Just because you didn’t finish high school doesn’t mean that you can’t go to university. You can do this at Newcastle and you can do this anywhere. And so I got a chance to meet one woman today who grew up in Fiji, didn’t get to finish school, has raised two amazing children. One of them is doing engineering here at Newcastle now. And it was him who said, “Mum, you can do this.” And she’s now finishing that Foundation course in the next four weeks and hoping to study nursing here and become a nurse here in Newcastle. 

JOURNALIST: Is there anything more that the Federal Government can do to address the 1,000 or so rural teacher vacancies across New South Wales given that the state programs and incentives really aren’t working that greatly?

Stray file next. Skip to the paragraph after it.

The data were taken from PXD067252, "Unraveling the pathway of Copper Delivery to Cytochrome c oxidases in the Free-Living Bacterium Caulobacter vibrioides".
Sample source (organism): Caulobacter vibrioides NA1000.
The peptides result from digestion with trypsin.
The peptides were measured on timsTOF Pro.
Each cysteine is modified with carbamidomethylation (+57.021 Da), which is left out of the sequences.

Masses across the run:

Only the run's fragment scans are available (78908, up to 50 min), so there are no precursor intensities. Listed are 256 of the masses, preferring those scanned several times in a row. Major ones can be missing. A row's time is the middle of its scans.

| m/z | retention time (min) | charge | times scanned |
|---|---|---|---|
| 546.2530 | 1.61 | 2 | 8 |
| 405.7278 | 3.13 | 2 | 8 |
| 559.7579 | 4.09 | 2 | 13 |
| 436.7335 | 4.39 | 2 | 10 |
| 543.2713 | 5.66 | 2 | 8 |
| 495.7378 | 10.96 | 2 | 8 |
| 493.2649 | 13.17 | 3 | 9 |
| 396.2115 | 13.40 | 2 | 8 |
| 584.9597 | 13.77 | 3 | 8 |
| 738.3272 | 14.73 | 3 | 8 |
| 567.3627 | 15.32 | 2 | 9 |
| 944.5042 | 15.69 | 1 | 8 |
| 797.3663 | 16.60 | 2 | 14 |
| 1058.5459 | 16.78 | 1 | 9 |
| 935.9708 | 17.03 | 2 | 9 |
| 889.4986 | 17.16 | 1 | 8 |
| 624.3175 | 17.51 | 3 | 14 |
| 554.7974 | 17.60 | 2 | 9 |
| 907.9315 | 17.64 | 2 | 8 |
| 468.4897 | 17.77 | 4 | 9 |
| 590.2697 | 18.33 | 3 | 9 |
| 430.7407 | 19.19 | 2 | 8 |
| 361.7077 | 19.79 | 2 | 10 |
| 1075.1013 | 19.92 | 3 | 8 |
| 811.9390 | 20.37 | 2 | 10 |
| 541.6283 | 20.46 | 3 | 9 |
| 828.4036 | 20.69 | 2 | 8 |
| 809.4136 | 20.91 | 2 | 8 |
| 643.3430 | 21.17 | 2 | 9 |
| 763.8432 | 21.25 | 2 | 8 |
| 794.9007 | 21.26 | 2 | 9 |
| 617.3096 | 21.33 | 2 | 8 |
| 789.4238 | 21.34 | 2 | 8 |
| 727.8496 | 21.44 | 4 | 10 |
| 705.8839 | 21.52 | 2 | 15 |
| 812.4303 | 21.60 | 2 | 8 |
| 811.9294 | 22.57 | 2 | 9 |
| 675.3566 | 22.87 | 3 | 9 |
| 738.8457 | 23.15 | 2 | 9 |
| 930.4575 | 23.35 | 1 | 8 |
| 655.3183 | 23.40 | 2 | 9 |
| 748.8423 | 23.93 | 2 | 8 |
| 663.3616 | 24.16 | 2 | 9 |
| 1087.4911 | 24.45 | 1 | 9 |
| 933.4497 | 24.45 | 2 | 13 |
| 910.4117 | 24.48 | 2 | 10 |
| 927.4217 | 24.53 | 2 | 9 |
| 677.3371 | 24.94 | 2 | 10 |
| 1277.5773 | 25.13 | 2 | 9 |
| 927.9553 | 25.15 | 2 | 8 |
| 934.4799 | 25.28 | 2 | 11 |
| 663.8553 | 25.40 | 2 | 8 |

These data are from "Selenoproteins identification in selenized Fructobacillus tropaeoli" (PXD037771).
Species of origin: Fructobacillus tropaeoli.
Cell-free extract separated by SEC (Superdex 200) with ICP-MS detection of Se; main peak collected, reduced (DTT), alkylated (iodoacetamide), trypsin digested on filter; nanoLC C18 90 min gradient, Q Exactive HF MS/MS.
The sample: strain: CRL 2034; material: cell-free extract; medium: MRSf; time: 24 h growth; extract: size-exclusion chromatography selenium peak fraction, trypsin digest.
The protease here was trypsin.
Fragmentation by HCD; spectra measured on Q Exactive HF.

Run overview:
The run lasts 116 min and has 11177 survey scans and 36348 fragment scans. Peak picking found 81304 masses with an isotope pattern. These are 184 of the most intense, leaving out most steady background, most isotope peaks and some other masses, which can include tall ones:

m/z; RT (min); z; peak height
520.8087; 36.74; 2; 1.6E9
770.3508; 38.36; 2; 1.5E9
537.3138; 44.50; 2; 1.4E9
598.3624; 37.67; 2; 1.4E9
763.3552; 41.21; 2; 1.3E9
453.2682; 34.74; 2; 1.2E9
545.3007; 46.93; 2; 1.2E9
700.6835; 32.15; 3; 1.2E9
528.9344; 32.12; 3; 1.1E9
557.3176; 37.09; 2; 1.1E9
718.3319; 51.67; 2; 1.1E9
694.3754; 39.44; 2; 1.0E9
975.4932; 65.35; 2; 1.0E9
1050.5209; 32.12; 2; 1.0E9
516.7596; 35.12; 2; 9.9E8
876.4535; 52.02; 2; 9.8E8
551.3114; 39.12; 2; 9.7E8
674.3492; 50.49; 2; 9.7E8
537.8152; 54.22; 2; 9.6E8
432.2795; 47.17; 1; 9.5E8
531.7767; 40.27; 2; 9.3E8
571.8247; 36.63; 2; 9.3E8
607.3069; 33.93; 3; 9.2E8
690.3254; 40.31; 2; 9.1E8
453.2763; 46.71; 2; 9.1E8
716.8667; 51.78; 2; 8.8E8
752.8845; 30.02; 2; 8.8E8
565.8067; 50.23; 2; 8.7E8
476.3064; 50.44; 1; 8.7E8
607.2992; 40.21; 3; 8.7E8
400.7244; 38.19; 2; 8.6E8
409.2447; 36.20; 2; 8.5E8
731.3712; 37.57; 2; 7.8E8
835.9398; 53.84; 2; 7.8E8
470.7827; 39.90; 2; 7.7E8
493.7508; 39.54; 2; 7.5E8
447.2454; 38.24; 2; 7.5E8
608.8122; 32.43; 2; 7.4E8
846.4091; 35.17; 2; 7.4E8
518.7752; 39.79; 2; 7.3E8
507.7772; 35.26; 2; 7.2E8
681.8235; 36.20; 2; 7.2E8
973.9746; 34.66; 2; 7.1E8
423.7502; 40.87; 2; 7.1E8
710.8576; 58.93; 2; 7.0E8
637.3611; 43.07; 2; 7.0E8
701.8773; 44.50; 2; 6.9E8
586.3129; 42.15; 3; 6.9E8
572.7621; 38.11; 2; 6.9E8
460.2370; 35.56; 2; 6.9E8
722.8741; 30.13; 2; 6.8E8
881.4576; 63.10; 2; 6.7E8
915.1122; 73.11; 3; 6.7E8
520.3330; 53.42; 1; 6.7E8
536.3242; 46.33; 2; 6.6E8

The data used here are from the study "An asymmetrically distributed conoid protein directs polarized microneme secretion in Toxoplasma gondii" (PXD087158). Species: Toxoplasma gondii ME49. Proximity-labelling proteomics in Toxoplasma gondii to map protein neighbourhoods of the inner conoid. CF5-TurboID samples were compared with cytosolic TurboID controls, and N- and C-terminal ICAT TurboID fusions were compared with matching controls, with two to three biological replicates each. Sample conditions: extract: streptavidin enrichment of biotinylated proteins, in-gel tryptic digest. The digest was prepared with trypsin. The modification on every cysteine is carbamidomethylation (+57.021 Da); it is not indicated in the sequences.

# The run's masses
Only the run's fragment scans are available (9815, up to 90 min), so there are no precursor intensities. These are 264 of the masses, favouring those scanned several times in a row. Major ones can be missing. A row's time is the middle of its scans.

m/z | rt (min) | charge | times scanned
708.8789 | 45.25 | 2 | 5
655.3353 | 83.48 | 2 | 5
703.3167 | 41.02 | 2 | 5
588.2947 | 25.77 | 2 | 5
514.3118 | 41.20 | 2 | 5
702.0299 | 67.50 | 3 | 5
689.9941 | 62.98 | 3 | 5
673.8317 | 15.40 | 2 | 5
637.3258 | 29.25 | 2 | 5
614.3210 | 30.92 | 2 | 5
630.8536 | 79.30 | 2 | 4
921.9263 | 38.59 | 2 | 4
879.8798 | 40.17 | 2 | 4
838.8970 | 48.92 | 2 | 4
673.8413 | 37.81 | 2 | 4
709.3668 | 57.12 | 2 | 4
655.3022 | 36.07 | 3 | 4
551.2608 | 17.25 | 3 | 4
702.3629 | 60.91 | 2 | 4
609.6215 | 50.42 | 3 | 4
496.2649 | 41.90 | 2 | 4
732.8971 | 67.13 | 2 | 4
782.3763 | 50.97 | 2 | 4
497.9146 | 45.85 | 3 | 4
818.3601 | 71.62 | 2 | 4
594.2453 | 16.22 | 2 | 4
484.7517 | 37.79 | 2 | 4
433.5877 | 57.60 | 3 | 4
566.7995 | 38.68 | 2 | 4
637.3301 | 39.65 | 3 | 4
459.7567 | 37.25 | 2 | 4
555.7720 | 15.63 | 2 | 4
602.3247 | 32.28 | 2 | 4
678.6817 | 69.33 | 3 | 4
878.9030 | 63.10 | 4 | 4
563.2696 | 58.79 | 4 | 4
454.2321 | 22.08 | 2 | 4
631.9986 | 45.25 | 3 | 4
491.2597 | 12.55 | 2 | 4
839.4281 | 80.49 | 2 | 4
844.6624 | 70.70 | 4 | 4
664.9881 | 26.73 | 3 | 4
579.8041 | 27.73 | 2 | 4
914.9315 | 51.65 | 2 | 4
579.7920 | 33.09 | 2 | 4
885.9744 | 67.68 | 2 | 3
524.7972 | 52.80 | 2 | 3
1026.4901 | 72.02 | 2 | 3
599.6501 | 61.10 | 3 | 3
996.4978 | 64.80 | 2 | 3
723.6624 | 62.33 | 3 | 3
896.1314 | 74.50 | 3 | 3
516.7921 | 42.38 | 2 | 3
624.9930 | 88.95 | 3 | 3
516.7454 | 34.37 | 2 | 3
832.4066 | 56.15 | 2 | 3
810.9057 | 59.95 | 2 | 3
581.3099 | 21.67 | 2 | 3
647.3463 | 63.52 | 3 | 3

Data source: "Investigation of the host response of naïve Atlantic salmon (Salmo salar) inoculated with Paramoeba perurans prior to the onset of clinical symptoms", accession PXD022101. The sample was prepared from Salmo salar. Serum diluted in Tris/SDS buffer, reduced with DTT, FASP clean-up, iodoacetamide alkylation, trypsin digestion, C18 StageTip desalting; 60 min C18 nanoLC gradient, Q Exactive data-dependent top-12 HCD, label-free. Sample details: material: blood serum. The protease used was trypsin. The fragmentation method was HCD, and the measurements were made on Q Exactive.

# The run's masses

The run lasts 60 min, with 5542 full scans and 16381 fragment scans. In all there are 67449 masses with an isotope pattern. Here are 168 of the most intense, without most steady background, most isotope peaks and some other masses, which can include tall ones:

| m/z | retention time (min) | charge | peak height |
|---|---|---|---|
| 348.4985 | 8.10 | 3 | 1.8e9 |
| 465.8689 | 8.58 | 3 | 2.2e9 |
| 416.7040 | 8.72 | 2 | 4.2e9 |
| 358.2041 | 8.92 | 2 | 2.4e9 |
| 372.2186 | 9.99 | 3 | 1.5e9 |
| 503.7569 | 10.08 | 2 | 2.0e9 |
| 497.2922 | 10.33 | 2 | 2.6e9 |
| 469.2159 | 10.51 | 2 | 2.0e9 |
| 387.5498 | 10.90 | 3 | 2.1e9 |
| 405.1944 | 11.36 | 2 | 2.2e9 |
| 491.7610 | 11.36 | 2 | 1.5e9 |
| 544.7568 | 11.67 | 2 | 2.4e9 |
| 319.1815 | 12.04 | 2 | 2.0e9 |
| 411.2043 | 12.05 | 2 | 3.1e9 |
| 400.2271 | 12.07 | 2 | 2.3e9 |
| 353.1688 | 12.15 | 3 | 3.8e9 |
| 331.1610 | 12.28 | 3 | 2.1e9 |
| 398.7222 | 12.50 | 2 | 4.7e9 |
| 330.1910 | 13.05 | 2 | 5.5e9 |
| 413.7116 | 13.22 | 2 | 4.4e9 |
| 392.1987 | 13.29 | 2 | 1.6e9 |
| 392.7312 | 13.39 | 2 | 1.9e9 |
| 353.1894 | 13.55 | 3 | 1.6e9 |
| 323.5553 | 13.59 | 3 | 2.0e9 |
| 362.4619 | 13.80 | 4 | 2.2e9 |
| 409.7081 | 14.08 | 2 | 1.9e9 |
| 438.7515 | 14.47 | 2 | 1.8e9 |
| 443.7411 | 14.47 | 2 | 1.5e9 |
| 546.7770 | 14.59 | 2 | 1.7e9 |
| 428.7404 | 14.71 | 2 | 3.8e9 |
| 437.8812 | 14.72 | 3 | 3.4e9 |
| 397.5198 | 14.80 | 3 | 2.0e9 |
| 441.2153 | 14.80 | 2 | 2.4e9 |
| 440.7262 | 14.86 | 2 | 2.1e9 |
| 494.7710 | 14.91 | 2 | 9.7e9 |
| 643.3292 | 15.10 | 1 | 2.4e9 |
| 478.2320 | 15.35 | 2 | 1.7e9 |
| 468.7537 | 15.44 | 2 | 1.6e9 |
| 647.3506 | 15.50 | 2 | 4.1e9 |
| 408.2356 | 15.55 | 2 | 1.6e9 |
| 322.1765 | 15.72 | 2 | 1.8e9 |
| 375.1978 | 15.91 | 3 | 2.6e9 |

CLARE: We have a teacher shortage crisis in this country. And it’s 10 years in the making. And it’s going to take time to turn it around. But there is good news in the news that at Newcastle University we’re seeing more people enrolling in teaching this year, both in the under-graduate course and the post-graduate course. Alex, what were the numbers you just gave me? 

ZELINSKY: We’re up several hundred students. Overall we’ve got 3,000 students in the program. And our first student intake is up about 300, 400.